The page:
Most people go to the beach or skiing during the winter holidays. Not me. Always up for an adventure, my wife and I traveled to China where we visited friends and family, saw the sites, ate, shopped and got lost. As always, my eyes were open for insights on culture, consumers, branding and marketing - you'll find them in this set of posts - most starting with a bit of business, followed by some fun (and strange) trip stories. (3rd in a series)
Insights - Today we hung out with Archie Hamilton, a partner in the Chinese concert promotion outfit Split Works. With offices in Beijing and Shanghai, Split seems to be holding it down in China for indie and progressive music. They’re currently producing the Jue Festival in both cities, which features Chinese and international music and art.
For all my sponsors reading this, you should be all over the Jue Festival.
We also found some pretty cool brands you might not know about. Not the $5 “Zegna” ties, although they were plentiful. I’m talking about Hi Panda — a Sino-centric pisstake on Hello Kitty — and Produc-T, owned by an award-winning designer whose propaganda-style graphics featuring surprisingly subversive messages. The one I bought said “Never forget the life we had under a planned economy. But is commercialism the answer?” I didn’t think you could say things like that in China.
Trip Notes - Saturday in Shanghai, and the top priority on my agenda is dim sum! If we’ve never eaten together, let me tell you now that dim sum is near the top of my favorite meals list (By the way, LA has some great spots, so hit me up if you ever want to join us.)
Dim sum is Cantonese, and is typically associated with Hong Kong, not Shanghai. But Time Out said the city’s best dim sum was either at Crystal Jade or Din Tai Fung, both foreign chains with locations in Xintiandi. Since I’ve been to Din Tai Fung in Arcadia, off we went to Crystal Jade.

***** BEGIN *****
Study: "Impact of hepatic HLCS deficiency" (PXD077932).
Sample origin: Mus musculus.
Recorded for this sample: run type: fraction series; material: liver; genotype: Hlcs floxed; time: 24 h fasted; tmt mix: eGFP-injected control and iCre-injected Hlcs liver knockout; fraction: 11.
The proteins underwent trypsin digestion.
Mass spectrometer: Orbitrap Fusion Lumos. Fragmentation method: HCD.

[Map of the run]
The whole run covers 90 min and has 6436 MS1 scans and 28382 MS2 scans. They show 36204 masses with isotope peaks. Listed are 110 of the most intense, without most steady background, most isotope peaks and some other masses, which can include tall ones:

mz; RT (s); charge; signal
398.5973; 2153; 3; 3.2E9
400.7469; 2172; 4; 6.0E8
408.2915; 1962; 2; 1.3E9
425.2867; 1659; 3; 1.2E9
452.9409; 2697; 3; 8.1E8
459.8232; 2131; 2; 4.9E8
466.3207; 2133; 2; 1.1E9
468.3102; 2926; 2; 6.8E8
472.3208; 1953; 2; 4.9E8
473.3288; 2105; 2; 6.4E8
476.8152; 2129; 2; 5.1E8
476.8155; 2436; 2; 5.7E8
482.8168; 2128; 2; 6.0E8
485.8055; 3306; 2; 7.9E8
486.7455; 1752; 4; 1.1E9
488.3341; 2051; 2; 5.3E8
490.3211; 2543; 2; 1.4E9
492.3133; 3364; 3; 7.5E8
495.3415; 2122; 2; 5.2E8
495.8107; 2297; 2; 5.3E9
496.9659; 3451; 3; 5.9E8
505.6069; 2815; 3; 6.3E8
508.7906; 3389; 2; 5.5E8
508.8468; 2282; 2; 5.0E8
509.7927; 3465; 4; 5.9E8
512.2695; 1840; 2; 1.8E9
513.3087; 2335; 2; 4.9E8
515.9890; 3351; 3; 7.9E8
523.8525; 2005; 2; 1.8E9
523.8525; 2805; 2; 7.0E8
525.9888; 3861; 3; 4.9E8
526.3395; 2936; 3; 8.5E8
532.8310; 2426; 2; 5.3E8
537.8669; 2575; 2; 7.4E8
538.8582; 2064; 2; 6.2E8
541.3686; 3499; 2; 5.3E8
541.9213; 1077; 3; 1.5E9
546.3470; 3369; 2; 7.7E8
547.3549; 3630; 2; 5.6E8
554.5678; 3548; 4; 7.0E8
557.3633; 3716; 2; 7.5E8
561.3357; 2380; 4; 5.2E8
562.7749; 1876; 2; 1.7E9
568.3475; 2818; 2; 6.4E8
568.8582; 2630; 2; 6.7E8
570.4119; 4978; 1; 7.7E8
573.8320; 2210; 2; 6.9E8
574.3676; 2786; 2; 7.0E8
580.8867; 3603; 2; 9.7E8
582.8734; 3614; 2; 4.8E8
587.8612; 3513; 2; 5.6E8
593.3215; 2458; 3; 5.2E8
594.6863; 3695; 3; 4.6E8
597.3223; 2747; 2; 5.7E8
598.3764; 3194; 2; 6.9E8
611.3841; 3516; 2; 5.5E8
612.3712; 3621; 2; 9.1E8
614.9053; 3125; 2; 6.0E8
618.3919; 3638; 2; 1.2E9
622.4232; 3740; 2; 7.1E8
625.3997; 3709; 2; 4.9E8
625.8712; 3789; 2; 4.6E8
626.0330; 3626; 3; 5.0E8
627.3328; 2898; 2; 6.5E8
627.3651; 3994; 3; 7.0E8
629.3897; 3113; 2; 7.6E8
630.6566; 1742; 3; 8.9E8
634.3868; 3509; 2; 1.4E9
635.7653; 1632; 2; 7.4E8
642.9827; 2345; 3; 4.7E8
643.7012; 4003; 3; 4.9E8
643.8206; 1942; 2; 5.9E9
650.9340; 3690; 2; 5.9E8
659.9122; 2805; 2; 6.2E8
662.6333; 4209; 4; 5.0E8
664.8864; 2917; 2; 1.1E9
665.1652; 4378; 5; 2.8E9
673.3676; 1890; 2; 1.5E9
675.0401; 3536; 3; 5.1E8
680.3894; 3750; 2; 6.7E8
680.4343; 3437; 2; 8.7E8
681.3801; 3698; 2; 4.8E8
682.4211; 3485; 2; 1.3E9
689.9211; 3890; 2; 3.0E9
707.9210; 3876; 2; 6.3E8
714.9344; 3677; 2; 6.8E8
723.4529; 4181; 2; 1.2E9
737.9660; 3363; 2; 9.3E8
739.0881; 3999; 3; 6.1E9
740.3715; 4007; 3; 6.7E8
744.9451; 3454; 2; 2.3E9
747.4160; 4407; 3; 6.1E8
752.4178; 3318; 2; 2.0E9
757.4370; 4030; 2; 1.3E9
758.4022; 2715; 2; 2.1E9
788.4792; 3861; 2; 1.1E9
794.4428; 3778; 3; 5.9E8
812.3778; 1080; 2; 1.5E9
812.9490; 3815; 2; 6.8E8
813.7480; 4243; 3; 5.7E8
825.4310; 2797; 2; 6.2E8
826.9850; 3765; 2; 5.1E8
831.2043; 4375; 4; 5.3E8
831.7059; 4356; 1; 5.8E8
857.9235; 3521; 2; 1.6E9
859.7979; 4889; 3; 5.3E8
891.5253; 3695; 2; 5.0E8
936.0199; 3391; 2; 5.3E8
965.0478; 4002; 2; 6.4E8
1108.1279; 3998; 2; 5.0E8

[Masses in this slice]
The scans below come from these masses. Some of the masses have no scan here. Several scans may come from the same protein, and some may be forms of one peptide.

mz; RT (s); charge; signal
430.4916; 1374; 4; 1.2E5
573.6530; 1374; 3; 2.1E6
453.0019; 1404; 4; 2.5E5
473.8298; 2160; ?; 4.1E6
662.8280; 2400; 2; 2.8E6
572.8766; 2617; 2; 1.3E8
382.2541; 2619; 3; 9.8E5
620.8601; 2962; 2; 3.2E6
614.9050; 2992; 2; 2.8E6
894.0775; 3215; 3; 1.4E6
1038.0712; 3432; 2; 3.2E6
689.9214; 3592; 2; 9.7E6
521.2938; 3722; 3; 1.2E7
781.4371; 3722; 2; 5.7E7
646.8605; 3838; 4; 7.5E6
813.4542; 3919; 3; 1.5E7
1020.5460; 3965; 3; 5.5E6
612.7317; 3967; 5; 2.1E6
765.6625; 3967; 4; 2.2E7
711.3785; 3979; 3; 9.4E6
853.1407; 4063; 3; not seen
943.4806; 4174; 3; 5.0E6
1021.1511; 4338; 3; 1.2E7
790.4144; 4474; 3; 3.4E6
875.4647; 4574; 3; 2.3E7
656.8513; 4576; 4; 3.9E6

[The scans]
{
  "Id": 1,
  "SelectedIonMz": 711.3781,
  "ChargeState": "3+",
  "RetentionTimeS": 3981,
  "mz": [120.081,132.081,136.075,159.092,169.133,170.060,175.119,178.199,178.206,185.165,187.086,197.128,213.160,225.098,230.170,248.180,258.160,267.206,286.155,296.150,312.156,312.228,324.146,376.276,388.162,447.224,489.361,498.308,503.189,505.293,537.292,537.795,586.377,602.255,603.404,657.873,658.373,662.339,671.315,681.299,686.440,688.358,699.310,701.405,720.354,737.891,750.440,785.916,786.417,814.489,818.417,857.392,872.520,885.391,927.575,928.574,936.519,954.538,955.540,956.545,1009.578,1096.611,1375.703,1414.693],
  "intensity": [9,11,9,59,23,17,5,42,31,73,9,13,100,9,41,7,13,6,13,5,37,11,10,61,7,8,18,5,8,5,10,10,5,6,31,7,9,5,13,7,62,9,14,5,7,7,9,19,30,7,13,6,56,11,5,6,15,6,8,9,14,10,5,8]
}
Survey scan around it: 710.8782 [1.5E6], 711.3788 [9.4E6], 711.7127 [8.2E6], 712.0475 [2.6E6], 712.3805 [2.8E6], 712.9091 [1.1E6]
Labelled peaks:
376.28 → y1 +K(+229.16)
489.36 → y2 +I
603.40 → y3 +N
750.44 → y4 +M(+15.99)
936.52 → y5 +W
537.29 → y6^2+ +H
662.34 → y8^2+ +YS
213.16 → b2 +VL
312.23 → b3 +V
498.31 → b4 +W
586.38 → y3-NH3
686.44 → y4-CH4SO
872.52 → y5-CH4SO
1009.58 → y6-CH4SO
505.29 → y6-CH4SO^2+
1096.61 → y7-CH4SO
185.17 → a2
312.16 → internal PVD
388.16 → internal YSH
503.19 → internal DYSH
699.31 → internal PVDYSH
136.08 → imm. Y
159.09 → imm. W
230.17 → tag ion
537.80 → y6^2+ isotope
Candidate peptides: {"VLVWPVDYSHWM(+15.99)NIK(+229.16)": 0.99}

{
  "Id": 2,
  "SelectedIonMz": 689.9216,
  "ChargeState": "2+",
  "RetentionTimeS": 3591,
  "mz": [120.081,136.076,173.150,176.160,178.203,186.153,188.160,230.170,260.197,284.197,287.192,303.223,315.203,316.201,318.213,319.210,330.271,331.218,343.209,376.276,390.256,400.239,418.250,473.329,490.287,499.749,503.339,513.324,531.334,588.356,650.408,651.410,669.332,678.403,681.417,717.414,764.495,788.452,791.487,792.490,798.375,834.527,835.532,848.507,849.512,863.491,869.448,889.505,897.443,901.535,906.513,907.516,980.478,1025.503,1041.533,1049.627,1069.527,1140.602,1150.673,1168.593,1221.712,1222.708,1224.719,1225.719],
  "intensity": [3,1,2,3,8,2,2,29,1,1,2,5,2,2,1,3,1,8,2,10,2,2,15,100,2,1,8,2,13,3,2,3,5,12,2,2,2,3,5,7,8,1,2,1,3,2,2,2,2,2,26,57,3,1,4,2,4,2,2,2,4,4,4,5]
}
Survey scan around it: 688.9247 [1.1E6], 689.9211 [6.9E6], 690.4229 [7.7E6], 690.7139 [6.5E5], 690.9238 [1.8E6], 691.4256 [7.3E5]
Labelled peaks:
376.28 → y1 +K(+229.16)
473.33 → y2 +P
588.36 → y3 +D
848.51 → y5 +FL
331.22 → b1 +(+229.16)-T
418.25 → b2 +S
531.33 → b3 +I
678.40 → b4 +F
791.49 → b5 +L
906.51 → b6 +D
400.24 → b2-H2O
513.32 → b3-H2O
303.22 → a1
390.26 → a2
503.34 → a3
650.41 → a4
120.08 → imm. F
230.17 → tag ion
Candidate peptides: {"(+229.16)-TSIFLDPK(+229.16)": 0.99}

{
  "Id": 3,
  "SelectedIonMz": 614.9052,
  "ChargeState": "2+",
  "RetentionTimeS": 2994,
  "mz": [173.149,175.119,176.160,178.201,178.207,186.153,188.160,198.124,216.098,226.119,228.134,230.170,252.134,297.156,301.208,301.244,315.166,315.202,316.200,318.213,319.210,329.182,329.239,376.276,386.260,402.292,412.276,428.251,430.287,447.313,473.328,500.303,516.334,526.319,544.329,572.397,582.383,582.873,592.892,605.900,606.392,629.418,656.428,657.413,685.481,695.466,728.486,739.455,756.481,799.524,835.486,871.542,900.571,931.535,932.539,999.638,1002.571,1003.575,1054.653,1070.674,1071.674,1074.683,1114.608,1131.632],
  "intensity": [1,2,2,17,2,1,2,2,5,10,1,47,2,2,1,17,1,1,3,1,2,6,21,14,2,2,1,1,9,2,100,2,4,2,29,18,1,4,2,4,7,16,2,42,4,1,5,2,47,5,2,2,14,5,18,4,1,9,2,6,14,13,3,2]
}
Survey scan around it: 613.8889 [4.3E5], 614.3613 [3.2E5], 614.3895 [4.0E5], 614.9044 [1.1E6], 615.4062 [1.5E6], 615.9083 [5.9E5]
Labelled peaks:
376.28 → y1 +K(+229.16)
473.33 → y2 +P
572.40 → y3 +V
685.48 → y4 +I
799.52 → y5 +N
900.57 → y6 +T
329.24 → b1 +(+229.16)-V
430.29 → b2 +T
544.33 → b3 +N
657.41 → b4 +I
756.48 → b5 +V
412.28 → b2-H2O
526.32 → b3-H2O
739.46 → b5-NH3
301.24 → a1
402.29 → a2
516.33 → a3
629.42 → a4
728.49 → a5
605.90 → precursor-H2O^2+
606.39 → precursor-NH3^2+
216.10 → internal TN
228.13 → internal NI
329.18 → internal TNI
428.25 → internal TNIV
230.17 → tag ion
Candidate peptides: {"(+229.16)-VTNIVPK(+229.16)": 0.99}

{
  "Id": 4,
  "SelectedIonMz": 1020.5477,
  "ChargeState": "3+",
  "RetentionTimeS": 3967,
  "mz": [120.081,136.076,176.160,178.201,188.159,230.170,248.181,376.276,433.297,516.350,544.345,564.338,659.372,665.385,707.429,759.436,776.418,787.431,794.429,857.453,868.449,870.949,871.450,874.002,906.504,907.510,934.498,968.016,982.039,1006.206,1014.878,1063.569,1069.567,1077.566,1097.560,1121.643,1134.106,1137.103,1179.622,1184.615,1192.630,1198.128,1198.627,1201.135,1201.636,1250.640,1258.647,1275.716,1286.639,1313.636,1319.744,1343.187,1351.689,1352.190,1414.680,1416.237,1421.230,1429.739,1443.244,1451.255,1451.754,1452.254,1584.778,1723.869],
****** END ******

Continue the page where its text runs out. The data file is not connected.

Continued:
The main difference from the dim sum we know was that there were no carts. That’s kind of a bummer, since I consider ordering off a passing cart central to the experience, and because it ruins the “no waiting” advantage, but the food was very good. Maybe not Yank Sing good, but very good. The roast duck was awesome, and Christie loved the red bean cake.
At the table next to us was an American couple. From Detroit, they had been living here since summer, and were understandably happy to be away from Detroit. Not only for the weather, but the guy worked for “a major supplier to the automakers.” He wouldn’t say which one. They told us about a little arts district nearby called Tai Kang Road.
This was our last day in Shanghai, and we had big plans to hit the Jade Buddha Temple at the west end of the city, find a tailor who could make me a custom suit, take the subway to the Science & Technology market, which apparently sells the best “designer” bags, and again, be in Pudong for sundown. But, the arts district sounded really cool, so we went there first. Once we found it, the adventure began. There were easily a dozen tiny streets that seemed woven together like an MC Escher painting.
After an hour or so of trekking through the maze, we stumbled onto the Wines of Chile store, which was handing out free tastings. Wine in China is still many steps behind the US, and I was thirsty for a good taste in addition to being intrigued by the concept of a Chilean wine shop in the middle of Shanghai, We tasted a cab that was actually very good.
Click here to see more pics from Shanghai.